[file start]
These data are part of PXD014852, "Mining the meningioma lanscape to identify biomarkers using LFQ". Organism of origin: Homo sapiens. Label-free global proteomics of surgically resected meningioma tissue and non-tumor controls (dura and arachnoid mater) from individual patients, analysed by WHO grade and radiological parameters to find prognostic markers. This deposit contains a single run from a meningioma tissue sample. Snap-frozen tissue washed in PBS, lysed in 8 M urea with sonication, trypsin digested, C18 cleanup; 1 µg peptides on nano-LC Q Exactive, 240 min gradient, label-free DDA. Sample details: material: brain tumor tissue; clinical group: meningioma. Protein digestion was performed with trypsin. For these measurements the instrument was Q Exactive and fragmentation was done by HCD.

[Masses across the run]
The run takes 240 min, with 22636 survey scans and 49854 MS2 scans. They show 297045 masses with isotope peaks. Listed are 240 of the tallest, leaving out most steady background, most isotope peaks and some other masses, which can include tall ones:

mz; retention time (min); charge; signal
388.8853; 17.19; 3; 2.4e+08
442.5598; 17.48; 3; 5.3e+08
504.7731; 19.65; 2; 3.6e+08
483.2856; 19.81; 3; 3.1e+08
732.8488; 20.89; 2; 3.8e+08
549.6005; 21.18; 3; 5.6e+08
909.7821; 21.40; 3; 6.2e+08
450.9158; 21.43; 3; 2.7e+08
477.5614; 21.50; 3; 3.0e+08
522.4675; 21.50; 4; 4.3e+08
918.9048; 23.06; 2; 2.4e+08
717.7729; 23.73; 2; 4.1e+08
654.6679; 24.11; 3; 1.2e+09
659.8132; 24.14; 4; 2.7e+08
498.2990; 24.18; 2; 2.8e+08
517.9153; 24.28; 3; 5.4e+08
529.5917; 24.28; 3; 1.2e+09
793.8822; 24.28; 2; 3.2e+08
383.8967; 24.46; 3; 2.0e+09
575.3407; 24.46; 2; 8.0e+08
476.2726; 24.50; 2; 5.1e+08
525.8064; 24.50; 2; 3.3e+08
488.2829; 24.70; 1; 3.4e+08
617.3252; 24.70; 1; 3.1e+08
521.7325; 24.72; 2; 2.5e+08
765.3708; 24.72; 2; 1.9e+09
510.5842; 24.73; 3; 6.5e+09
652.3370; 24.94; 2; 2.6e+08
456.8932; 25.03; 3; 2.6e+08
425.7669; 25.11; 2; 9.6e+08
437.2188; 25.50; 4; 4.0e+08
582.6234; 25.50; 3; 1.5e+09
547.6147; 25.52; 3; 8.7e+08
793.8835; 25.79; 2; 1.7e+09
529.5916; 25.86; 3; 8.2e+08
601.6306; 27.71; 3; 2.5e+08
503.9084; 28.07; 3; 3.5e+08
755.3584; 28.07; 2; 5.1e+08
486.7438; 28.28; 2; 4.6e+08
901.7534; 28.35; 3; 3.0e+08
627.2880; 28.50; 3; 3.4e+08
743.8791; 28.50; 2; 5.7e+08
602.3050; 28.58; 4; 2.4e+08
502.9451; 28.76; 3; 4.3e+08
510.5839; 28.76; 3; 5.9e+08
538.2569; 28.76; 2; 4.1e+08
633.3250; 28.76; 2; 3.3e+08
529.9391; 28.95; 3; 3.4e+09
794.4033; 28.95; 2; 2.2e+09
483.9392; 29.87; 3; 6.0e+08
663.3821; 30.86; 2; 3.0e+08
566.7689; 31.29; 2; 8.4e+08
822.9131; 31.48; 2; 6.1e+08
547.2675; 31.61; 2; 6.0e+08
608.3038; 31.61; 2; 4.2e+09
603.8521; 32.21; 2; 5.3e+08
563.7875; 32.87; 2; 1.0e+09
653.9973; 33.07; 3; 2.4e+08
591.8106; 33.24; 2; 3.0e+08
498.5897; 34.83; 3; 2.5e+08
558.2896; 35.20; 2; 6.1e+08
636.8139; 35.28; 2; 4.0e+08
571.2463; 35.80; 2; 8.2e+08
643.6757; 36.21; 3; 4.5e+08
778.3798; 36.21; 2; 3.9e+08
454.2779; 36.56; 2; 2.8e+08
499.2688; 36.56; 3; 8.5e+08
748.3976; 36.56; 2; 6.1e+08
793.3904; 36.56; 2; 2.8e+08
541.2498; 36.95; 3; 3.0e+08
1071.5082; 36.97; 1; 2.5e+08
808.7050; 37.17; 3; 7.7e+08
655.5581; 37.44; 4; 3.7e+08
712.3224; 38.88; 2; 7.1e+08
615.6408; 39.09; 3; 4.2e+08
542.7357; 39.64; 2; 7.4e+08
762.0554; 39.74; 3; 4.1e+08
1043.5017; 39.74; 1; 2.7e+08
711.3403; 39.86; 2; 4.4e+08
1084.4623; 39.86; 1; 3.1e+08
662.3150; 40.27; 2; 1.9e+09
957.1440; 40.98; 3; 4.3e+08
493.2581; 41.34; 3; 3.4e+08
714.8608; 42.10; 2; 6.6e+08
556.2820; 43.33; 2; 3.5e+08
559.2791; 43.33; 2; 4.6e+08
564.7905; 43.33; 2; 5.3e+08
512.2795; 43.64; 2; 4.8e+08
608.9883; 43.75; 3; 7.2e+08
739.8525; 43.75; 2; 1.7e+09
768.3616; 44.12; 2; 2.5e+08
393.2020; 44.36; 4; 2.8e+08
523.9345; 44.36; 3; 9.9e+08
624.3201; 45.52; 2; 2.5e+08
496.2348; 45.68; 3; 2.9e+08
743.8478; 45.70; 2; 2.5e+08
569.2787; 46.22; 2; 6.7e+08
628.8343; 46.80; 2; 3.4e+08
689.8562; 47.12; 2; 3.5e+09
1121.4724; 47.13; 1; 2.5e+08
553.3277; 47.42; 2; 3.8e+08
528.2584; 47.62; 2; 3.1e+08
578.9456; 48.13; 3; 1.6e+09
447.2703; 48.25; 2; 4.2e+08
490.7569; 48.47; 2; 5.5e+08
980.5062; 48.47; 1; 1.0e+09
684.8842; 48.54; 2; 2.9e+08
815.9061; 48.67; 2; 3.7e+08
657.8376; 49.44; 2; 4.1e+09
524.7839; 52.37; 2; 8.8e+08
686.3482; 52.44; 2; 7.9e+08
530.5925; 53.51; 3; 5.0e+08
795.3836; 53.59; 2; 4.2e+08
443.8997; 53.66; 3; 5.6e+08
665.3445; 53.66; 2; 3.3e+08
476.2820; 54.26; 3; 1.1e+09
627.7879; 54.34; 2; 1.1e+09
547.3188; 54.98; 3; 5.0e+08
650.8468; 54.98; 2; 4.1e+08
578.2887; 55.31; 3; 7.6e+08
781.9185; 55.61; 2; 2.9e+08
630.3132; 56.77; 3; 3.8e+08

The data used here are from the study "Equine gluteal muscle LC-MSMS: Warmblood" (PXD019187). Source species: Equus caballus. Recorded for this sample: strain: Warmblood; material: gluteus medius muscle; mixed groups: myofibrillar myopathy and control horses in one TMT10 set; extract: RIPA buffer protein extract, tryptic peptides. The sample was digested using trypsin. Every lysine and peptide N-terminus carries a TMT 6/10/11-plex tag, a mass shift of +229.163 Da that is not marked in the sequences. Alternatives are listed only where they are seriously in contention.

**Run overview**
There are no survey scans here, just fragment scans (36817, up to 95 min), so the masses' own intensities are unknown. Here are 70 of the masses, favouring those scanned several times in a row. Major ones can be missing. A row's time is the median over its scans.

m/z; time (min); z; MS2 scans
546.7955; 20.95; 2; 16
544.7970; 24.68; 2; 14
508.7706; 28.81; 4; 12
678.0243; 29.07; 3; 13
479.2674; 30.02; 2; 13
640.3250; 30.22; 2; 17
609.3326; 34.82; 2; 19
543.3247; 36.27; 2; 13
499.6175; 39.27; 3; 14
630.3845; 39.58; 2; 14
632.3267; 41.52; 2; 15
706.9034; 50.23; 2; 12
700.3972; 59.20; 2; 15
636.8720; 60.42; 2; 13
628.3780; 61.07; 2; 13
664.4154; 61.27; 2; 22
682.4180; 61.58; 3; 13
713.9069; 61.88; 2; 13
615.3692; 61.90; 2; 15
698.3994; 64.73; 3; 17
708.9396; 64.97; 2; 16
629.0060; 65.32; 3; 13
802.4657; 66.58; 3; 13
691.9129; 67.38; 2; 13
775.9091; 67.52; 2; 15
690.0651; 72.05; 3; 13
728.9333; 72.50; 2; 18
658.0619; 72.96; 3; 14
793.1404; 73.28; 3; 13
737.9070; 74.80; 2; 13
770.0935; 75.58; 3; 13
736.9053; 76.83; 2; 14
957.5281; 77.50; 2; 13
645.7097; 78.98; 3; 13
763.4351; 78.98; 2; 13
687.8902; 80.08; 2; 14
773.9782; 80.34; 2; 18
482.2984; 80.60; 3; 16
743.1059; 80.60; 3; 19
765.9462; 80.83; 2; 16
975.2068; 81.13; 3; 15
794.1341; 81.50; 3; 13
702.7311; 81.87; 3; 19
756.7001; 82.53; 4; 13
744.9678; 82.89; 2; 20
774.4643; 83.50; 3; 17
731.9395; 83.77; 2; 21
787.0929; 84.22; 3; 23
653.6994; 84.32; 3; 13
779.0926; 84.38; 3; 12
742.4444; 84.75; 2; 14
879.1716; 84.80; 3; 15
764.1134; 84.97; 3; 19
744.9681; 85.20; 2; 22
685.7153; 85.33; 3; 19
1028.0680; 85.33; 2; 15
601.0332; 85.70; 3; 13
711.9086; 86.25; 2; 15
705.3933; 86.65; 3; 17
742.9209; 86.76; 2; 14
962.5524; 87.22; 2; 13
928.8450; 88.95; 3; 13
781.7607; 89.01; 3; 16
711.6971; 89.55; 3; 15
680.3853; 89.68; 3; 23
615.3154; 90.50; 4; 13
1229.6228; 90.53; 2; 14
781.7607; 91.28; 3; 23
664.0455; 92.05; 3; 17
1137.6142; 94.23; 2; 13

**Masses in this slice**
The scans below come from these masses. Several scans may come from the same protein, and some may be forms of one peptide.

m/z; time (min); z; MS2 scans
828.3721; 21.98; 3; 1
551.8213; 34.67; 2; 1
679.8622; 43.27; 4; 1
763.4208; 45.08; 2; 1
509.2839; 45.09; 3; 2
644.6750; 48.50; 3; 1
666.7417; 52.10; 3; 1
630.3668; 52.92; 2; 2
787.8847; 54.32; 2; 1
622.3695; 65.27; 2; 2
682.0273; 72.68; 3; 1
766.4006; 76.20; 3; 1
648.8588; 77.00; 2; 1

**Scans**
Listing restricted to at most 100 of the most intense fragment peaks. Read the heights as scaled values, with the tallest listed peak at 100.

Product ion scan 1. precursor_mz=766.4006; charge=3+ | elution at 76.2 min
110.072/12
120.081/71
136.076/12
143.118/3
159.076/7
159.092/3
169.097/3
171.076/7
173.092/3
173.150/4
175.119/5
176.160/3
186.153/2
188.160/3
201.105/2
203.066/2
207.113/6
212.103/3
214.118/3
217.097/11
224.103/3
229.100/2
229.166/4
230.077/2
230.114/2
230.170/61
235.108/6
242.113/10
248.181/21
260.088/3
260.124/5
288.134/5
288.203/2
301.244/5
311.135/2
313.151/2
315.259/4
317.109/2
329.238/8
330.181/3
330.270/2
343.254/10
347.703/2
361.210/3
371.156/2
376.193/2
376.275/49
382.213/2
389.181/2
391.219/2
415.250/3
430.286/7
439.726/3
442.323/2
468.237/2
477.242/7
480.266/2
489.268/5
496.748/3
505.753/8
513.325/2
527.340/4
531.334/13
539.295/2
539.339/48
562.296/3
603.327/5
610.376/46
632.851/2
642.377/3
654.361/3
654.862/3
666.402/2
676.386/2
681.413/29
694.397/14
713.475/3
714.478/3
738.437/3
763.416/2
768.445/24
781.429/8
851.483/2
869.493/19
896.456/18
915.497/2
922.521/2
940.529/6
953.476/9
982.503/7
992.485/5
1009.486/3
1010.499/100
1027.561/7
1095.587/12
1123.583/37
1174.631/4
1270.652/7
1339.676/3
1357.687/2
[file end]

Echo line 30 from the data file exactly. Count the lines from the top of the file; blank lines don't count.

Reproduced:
765.3708; 24.72; 2; 1.9e+09